- Mediated Histories:How Did Victorian Periodicals Parse the Past?
Victorian periodicals put historical knowledge at the centre of readers' experience along with the news of the day and the fictions of the moment. Printed and reprinted, revised and reiterated, a body of more-or-less familiar narratives of the past appeared in the same range of generic and material formats as did news, fiction, essays, and poetry. Journalists, editors, and other contributors recast well-known events afresh for an eager readership. The same stories, from Alfred and the cakes to Henry VIII and Catherine of Aragon, were told over and over again in daily newspapers, weekly and monthly magazines, and quarterly and annual reviews. This ubiquity has been largely overlooked, however, by scholars of nineteenth-century British historiography and is just beginning to be investigated by those who study the Victorian periodical press.1
This article has two purposes. First, I posit that historical writing was published in two basic forms, two journalistic genres, in the Victorian periodical press. One was the account of an event or a moment in time. Long accounts were aimed at various target audiences—from adolescents who liked a hero's story to adult readers who knew there was an anniversary to celebrate. Shorter accounts, seemingly pointless little paragraphs, may have served primarily to fill space on a page being put together in a hurry or to celebrate a local event. The other genre, the book review, was a complex combination of evaluation and reiteration (often through excerpting), which offered an opportunity to comment on the relevance of the past to current events. I argue that the proliferation of both accounts of the past and reviews of historical books in the Victorian periodical press reinforced the contemporary sense that history should be accessible to anyone, in [End Page 802] different flavours and increasing levels of complexity. Articles reinforced national pride, denominational identity, imperial ambition, or xenophobia. Historical content might reinforce concepts of national greatness, selfless heroism, or individual agency in a format that was accessible to readers. It had to be, because accounts and reviews of history were commissioned and paid for by editors and were written by the journalist-authors for whom they constituted the bread and butter of a literary life.
My second purpose in this essay is to frame this preliminary study and its limited conclusions within the context of changing methodologies for the study of historical print. My research on history and the periodical press began in 2005 when I gave the Michael Wolff lecture at the RSVP conference in Washington, DC, and my engagement with the topic intensified in 2007 when I received a research grant to investigate proprietary online databases (which at that stage offered untested new resources for scholars in periodical studies). The project stalled after 2009 when administrative responsibilities intervened. This retrospective essay, then, is a reflection on how the field has transformed over these years and serves as an apologia for a research methodology that no longer passes muster as up-to-date scholarship. I am aware that my sample is flawed and my figures are of little value. Short of redoing everything from scratch, my objective is to frame my report in the context of how the methodology of researching history and the periodical press has changed, in the hope that other scholars will take the subject further.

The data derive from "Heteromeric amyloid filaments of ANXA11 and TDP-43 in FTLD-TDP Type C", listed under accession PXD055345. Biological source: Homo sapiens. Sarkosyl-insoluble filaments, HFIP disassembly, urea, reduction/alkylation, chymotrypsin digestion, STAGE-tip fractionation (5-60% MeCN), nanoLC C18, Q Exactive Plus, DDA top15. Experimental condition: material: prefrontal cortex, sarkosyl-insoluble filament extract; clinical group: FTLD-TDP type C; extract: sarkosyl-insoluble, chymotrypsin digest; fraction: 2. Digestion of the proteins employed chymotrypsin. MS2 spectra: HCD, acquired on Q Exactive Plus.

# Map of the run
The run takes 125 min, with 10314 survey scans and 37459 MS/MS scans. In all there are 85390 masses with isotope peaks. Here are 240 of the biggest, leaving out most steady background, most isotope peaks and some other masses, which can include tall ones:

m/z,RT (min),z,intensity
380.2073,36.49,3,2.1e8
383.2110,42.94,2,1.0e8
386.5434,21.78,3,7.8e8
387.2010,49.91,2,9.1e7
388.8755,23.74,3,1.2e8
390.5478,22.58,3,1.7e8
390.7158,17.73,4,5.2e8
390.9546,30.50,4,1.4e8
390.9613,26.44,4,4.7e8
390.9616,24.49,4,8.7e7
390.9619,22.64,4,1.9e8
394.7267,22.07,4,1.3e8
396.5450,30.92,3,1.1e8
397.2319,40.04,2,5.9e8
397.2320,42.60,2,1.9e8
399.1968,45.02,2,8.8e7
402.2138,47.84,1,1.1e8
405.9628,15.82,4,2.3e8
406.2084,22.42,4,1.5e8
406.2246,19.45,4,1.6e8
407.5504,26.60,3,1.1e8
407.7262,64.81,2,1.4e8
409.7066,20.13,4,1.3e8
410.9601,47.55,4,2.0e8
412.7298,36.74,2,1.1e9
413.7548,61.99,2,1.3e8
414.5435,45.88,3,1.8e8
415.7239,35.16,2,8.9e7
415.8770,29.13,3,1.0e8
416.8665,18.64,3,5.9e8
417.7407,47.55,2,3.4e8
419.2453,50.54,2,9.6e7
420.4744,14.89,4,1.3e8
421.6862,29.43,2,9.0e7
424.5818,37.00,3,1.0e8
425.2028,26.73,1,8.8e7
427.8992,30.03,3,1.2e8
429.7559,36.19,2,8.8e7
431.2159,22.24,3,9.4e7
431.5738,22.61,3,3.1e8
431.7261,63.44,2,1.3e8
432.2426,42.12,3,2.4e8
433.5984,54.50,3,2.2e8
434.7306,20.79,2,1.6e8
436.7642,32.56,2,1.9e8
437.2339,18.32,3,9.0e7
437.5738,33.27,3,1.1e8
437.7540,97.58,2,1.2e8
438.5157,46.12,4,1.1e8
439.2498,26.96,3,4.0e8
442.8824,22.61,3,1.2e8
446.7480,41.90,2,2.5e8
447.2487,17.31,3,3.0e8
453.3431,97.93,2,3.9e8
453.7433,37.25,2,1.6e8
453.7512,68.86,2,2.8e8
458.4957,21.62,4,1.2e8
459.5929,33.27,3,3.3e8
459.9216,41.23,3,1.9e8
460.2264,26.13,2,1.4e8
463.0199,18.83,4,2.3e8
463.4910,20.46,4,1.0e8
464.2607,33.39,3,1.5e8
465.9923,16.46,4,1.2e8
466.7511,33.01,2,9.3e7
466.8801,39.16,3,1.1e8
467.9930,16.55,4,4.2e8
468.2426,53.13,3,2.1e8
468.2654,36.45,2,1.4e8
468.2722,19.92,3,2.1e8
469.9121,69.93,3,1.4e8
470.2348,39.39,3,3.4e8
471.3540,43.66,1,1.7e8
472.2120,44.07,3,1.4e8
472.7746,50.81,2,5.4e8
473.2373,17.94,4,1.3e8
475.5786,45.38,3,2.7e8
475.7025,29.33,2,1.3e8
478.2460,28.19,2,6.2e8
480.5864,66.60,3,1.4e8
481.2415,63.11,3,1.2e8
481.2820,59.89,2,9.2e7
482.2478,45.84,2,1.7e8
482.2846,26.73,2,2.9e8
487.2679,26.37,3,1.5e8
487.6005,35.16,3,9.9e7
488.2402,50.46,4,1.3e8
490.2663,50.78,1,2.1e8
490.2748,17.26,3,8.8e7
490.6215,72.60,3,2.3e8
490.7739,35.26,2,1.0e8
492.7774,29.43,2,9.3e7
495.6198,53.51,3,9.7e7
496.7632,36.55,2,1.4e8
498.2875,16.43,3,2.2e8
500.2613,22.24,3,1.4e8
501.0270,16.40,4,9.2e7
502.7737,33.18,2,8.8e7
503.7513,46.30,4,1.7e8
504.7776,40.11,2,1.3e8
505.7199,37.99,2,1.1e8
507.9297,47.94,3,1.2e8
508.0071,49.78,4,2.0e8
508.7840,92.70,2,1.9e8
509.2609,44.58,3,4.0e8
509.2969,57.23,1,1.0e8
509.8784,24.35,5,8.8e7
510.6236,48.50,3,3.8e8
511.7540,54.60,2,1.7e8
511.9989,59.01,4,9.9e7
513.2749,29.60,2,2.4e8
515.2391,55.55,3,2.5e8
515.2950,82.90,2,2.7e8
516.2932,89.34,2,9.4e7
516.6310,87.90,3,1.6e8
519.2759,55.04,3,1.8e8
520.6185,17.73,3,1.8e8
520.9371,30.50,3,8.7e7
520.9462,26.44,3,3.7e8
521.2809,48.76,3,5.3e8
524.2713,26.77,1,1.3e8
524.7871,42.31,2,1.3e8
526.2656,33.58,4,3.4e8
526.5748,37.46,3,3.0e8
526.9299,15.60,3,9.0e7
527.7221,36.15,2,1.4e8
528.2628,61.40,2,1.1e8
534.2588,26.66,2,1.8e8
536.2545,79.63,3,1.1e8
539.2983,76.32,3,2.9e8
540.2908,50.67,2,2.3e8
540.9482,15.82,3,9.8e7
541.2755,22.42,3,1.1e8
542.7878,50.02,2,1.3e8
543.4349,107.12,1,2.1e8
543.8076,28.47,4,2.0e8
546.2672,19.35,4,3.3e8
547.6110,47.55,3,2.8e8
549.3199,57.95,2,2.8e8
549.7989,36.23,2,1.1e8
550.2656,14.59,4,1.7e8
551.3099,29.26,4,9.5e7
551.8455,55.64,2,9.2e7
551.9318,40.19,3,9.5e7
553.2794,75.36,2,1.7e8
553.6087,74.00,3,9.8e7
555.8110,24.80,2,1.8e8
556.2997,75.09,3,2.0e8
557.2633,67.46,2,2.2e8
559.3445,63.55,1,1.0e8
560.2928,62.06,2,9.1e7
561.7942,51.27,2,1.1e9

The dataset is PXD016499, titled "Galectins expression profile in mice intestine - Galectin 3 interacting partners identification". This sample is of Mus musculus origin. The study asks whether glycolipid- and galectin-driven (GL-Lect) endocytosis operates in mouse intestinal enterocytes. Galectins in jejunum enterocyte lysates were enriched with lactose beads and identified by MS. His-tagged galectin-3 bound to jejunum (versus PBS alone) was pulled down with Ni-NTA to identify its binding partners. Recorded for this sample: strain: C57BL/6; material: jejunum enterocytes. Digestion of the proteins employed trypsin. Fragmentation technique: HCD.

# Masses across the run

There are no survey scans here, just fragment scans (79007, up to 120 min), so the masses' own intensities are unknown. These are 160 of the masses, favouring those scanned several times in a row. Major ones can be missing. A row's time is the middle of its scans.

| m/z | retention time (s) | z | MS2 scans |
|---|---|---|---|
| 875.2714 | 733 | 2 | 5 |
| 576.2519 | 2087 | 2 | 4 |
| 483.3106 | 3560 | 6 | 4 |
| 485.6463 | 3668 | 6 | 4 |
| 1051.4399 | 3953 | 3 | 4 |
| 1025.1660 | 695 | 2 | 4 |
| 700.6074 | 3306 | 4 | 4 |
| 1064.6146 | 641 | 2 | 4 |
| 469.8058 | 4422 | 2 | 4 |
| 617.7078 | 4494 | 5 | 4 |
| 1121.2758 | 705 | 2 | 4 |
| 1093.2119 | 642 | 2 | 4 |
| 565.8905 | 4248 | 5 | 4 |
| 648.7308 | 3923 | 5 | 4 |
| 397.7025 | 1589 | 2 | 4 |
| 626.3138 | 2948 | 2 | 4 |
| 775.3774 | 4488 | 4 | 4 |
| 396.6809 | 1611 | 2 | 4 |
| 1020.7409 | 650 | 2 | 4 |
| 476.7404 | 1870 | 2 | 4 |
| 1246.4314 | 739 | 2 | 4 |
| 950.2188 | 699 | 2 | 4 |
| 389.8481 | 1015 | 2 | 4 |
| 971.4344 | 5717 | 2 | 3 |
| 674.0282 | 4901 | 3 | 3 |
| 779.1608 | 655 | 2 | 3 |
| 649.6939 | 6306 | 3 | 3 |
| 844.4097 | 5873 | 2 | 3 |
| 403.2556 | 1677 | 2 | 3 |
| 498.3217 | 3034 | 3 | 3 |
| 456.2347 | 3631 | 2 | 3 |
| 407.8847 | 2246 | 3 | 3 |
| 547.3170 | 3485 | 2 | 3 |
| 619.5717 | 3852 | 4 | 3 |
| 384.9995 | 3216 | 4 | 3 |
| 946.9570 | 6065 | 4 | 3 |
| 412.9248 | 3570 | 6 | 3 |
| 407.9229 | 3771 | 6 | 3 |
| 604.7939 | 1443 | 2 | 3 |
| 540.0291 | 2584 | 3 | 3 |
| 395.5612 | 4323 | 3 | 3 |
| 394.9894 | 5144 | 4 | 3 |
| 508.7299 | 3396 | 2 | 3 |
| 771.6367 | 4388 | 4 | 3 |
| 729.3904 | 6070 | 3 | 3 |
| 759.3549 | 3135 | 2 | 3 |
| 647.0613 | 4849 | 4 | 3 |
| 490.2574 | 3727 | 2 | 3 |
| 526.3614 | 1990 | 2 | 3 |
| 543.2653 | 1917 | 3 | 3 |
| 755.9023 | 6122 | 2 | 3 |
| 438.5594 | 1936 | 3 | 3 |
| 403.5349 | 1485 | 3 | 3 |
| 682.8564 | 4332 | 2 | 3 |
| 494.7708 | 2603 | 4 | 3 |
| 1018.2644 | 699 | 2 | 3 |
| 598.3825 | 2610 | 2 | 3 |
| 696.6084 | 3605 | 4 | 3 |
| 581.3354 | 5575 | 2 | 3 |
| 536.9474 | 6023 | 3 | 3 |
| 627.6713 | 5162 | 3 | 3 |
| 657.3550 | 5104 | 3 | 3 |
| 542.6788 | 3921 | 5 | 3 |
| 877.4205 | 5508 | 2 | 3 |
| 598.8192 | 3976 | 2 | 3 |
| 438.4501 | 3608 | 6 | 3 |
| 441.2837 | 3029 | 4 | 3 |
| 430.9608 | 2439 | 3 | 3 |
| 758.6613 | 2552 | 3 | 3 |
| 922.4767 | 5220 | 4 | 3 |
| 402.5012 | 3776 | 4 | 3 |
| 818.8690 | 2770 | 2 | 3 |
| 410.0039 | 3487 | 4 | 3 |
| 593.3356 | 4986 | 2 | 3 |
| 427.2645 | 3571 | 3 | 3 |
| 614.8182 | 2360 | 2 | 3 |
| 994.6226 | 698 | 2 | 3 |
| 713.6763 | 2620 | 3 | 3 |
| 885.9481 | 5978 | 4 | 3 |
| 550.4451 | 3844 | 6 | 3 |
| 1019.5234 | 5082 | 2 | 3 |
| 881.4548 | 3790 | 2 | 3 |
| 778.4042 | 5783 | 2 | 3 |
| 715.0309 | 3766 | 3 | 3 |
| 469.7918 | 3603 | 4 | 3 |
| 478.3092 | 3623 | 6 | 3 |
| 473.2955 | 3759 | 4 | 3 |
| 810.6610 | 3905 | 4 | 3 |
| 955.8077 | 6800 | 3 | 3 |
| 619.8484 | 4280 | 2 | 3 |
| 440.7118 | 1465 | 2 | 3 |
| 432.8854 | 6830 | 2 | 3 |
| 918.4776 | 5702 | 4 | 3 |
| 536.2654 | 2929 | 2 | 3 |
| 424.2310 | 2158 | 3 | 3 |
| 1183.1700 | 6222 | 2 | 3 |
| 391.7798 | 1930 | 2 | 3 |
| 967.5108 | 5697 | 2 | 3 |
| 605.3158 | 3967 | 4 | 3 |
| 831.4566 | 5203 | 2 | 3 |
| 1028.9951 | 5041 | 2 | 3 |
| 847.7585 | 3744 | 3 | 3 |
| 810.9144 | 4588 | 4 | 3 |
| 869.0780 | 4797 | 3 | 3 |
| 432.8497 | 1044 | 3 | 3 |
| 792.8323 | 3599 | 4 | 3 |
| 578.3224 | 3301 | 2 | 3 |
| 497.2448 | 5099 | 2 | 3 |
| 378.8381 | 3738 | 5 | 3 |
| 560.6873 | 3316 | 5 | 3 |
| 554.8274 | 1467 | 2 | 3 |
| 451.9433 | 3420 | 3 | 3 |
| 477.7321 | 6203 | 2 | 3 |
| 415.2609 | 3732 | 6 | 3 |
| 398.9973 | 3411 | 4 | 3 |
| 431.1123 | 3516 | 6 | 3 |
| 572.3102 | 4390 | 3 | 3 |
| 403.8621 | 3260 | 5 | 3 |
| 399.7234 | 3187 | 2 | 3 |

Where Is the History in Book History and Periodical Studies?
Whenever I comment on disciplinary boundaries in the history of the book, my interdisciplinarity has a territorial edge to it. I try to ensure that history (as an academic discipline) is given due respect, and I'm aware that, despite the term "book history," the field is overpopulated by literature scholars and librarians, with historians in the minority. We are a distinguished minority, including three former presidents of the American Historical Association who are book historians (Natalie Zemon Davis, Robert Darnton, and Anthony Grafton). But the disciplinary priorities of historians sometimes get swamped by an interdisciplinary agenda. The same goes for book history's close cousin, the study of the Victorian periodical press. Although I have discussed this situation in print, I've also...